Change underpins fashion, rejecting what was then and replacing it with what is now. This is especially true in the world of nutrition, where there is rarely anything really new, aside from a well-marketed superfood or a fad, which is simply another word for fashion. But accuse anyone in nutrition of being faddy or fashionable and they are likely to be outraged.
Especially apparent is the fashion for demonising individual foods and food groups. Today, you’d think that our enemies were gluten and dairy. Avoiding both is heavily promoted on social media by the ever-posting wellness brigade, who have become celebrities in lifestyle circles. Their influence is undoubted, having, as they do, several million followers, yet many of them claim no relevant qualifications whatsoever (although a handful are studying nutrition at some level at the moment now).
These bloggers and Instagram stars have been written about many times and the nutrition professionals I know hold their heads in their hands when they hear what the well-meaning wellness brigade have to say. But then they aren’t qualified and social media gives them a platform, so what can you do?
However, some of the biggest influencers in nutrition are actually trained, qualified, practising professionals with a trail of letters after their name. Worryingly, this small yet noisy group make pronouncements on the world of nutrition that are more like those of the unqualified wellness brigade.
To get noticed by print, online or social media there has to be a hook, so claims are exaggerated and headlines skilfully created to grab attention.
The stuff we know to be true isn’t new, and it’s increasingly hard to make messages about five a day or eating enough fibre any more interesting. As the fashion is to denounce what was, you can see that headlines about why, say, dairy is so bad for us stand out more than the usual humdrum ‘dairy-is-a-good-source-of-much-needed-calcium’. The latter and the like used to be the mantra of the professionals, but increasingly I read more extreme claims.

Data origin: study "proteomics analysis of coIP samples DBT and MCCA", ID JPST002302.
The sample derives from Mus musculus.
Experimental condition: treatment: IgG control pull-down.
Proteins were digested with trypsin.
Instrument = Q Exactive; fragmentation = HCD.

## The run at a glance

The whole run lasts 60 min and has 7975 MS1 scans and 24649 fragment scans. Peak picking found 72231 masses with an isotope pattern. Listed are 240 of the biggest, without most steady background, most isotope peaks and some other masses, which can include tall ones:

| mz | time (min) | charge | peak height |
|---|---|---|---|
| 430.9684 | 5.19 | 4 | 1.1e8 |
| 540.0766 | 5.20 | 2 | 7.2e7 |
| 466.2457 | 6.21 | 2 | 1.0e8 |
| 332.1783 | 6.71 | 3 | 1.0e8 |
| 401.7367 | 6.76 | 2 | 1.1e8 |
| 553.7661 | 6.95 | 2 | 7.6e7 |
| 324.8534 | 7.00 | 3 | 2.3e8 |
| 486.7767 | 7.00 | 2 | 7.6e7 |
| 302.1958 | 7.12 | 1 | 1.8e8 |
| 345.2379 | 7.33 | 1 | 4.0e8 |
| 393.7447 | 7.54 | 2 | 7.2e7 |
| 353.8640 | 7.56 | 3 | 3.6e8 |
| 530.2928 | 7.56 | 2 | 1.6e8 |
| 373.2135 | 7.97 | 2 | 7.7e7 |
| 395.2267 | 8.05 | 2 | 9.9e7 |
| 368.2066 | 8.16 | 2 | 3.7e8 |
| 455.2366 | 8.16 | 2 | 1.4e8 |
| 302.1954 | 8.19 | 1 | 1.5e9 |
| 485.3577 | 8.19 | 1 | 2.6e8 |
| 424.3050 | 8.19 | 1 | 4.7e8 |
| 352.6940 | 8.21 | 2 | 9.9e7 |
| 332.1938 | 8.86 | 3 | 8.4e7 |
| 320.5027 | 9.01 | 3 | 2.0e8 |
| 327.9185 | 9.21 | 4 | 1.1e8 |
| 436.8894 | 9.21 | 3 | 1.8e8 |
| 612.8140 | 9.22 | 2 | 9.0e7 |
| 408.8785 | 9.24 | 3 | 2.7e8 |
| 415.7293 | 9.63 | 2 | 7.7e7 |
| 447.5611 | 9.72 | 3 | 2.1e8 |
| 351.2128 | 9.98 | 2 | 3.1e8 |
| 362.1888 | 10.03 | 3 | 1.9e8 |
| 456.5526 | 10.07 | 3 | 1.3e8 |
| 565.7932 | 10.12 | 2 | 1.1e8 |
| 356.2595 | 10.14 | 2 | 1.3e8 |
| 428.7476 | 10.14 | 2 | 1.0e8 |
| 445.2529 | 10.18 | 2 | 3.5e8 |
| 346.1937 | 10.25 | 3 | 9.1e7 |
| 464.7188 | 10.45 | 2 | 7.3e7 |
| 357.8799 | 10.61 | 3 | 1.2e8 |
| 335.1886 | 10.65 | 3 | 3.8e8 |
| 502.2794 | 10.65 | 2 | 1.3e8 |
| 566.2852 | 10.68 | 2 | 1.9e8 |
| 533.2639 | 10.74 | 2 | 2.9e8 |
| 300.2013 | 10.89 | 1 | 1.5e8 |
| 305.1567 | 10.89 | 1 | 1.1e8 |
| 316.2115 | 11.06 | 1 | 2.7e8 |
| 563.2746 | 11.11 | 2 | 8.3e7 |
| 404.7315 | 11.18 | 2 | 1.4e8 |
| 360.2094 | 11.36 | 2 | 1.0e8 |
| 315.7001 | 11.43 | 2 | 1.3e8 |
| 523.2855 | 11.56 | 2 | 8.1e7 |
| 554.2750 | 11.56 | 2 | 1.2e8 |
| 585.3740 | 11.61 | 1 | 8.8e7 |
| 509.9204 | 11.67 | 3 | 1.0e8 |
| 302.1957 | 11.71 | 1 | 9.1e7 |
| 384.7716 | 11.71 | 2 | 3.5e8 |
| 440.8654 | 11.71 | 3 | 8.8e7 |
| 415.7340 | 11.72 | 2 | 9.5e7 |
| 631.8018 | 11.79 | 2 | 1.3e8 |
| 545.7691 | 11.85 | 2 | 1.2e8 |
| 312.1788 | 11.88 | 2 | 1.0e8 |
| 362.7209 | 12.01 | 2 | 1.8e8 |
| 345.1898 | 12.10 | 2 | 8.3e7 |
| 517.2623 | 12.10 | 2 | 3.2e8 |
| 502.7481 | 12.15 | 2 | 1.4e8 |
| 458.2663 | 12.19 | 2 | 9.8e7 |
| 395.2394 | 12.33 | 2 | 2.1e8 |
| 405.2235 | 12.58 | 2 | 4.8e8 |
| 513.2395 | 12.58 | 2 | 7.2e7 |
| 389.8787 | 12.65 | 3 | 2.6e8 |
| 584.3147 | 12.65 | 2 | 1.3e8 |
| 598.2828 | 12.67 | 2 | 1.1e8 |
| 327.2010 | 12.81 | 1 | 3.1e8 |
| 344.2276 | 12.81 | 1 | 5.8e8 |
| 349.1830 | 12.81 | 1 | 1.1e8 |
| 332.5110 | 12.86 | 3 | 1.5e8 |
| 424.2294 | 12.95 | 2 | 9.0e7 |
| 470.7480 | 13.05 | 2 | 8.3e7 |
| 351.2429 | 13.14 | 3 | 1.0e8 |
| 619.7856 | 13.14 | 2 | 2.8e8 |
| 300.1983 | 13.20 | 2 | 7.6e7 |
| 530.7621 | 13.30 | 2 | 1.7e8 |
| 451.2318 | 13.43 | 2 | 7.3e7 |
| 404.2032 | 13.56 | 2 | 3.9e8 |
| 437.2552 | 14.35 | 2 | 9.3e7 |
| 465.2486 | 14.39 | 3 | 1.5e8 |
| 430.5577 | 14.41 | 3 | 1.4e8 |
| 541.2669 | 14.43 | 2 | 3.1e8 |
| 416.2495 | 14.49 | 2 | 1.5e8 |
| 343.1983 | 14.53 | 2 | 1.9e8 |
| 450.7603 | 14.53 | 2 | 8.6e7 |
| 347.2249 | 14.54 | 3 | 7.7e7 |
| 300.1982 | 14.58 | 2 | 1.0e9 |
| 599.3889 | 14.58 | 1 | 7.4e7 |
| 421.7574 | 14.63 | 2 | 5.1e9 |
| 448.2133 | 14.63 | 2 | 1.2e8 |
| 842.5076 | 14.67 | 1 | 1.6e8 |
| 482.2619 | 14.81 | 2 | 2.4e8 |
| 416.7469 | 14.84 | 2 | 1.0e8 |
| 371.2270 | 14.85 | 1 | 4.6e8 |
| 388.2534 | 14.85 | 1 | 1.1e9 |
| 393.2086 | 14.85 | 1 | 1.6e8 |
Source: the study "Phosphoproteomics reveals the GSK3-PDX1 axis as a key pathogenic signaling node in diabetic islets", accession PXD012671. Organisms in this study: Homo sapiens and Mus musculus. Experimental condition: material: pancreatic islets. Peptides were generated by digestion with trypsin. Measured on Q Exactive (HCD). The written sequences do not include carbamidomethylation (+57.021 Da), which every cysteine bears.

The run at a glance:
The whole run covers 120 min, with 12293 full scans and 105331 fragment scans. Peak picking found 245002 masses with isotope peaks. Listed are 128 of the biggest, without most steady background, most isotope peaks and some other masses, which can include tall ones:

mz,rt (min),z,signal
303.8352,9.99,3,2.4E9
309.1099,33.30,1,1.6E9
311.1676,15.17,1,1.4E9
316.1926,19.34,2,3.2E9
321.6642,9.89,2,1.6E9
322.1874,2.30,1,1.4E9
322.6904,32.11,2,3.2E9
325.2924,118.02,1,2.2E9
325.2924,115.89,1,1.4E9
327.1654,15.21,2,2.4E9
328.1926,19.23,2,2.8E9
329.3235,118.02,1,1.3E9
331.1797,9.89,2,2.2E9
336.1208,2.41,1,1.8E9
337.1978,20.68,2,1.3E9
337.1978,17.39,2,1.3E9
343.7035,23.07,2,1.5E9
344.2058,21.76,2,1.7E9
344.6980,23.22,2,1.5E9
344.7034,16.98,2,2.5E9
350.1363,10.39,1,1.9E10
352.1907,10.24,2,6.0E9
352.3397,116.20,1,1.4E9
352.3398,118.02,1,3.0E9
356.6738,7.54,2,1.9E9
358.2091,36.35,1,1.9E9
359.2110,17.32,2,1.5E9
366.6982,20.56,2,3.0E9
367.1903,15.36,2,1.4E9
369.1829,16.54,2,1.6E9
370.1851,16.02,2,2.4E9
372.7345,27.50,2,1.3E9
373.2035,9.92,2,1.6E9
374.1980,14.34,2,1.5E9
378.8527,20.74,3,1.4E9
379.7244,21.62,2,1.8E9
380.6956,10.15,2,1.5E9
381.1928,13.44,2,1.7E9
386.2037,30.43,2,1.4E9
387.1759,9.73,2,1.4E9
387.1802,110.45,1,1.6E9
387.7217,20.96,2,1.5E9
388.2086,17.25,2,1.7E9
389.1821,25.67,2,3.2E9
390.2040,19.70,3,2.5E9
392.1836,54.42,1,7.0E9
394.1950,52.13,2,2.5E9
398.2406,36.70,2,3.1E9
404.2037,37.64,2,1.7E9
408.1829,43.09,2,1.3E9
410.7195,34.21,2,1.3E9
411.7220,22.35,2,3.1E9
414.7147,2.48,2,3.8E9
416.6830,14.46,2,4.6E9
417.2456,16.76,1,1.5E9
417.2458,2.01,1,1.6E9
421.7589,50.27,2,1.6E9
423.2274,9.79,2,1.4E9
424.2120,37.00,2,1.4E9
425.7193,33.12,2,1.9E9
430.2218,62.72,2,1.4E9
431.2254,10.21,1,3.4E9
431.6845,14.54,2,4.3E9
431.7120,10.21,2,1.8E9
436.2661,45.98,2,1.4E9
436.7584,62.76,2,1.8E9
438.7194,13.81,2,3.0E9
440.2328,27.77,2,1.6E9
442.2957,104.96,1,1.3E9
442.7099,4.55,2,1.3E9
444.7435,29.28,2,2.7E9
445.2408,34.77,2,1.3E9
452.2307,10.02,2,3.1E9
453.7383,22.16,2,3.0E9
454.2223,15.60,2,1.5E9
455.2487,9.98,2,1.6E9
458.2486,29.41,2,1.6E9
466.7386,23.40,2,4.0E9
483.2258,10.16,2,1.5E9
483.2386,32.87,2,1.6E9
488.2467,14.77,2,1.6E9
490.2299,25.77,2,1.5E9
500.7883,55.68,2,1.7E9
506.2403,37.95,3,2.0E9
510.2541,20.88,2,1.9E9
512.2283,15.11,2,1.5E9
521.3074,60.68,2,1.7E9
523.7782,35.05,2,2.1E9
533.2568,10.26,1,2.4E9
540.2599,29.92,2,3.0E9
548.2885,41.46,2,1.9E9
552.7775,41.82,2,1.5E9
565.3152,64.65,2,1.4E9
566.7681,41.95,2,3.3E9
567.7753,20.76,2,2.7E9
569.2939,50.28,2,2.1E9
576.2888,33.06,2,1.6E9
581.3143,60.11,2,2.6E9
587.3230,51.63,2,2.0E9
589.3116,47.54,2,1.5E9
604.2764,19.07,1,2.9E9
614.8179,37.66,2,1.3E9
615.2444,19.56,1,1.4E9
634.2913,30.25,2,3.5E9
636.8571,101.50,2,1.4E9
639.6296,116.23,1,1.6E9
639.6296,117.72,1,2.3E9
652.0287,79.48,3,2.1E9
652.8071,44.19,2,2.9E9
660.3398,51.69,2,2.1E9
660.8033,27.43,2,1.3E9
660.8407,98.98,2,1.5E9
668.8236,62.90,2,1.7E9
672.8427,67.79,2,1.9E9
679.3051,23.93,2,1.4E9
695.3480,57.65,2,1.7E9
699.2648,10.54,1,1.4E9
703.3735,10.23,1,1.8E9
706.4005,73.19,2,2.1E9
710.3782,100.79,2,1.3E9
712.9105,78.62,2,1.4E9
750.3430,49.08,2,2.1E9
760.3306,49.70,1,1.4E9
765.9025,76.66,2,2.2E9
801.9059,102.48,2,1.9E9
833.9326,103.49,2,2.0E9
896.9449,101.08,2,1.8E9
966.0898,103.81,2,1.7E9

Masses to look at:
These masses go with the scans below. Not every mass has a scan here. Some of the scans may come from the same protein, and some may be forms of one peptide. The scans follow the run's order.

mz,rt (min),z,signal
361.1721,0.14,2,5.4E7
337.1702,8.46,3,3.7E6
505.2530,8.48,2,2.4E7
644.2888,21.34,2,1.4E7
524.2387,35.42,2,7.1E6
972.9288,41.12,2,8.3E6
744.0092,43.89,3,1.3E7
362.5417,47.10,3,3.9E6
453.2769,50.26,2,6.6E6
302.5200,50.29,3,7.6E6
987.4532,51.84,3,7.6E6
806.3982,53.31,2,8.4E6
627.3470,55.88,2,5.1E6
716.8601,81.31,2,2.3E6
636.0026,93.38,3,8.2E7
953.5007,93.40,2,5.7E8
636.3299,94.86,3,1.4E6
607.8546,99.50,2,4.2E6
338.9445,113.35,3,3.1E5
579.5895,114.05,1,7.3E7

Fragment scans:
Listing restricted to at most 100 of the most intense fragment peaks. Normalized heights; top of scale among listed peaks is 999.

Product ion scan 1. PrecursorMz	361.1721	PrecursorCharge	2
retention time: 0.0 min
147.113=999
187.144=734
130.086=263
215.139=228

For example, Kimberly Snyder, a Los Angeles nutrition professional with a host of celebrity clients, made some interesting remarks in Marie Claire magazine in the summer. The headlines prompted an editor to write that we should ‘prepare to forget everything you already know about healthy eating…’ Of course that would grab your attention.
The lovely Kimberly offered several controversial tips such as avoiding dairy, eating fruit differently and having raw sugar as a sweetener, all of which she backs up with a little science (although I don’t agree with her conclusions).
But then she goes and spoils it all with talk about acid-forming foods and alkaline diets and accelerated ageing, which is usually the domain of the unqualified. Links to the Marie Claire piece were circulated online and the nutrition community I follow on Twitter had plenty to say about potential inaccuracies.
Despite this, it will have been read and believed far more than it will have been disbelieved and so another fad, this time about ‘acid-forming’ foods, is perpetuated.
But the good news about a fad is that they come and go, just like the people who promote them. So if you don’t like today’s, don’t worry — there’ll be another one along shortly.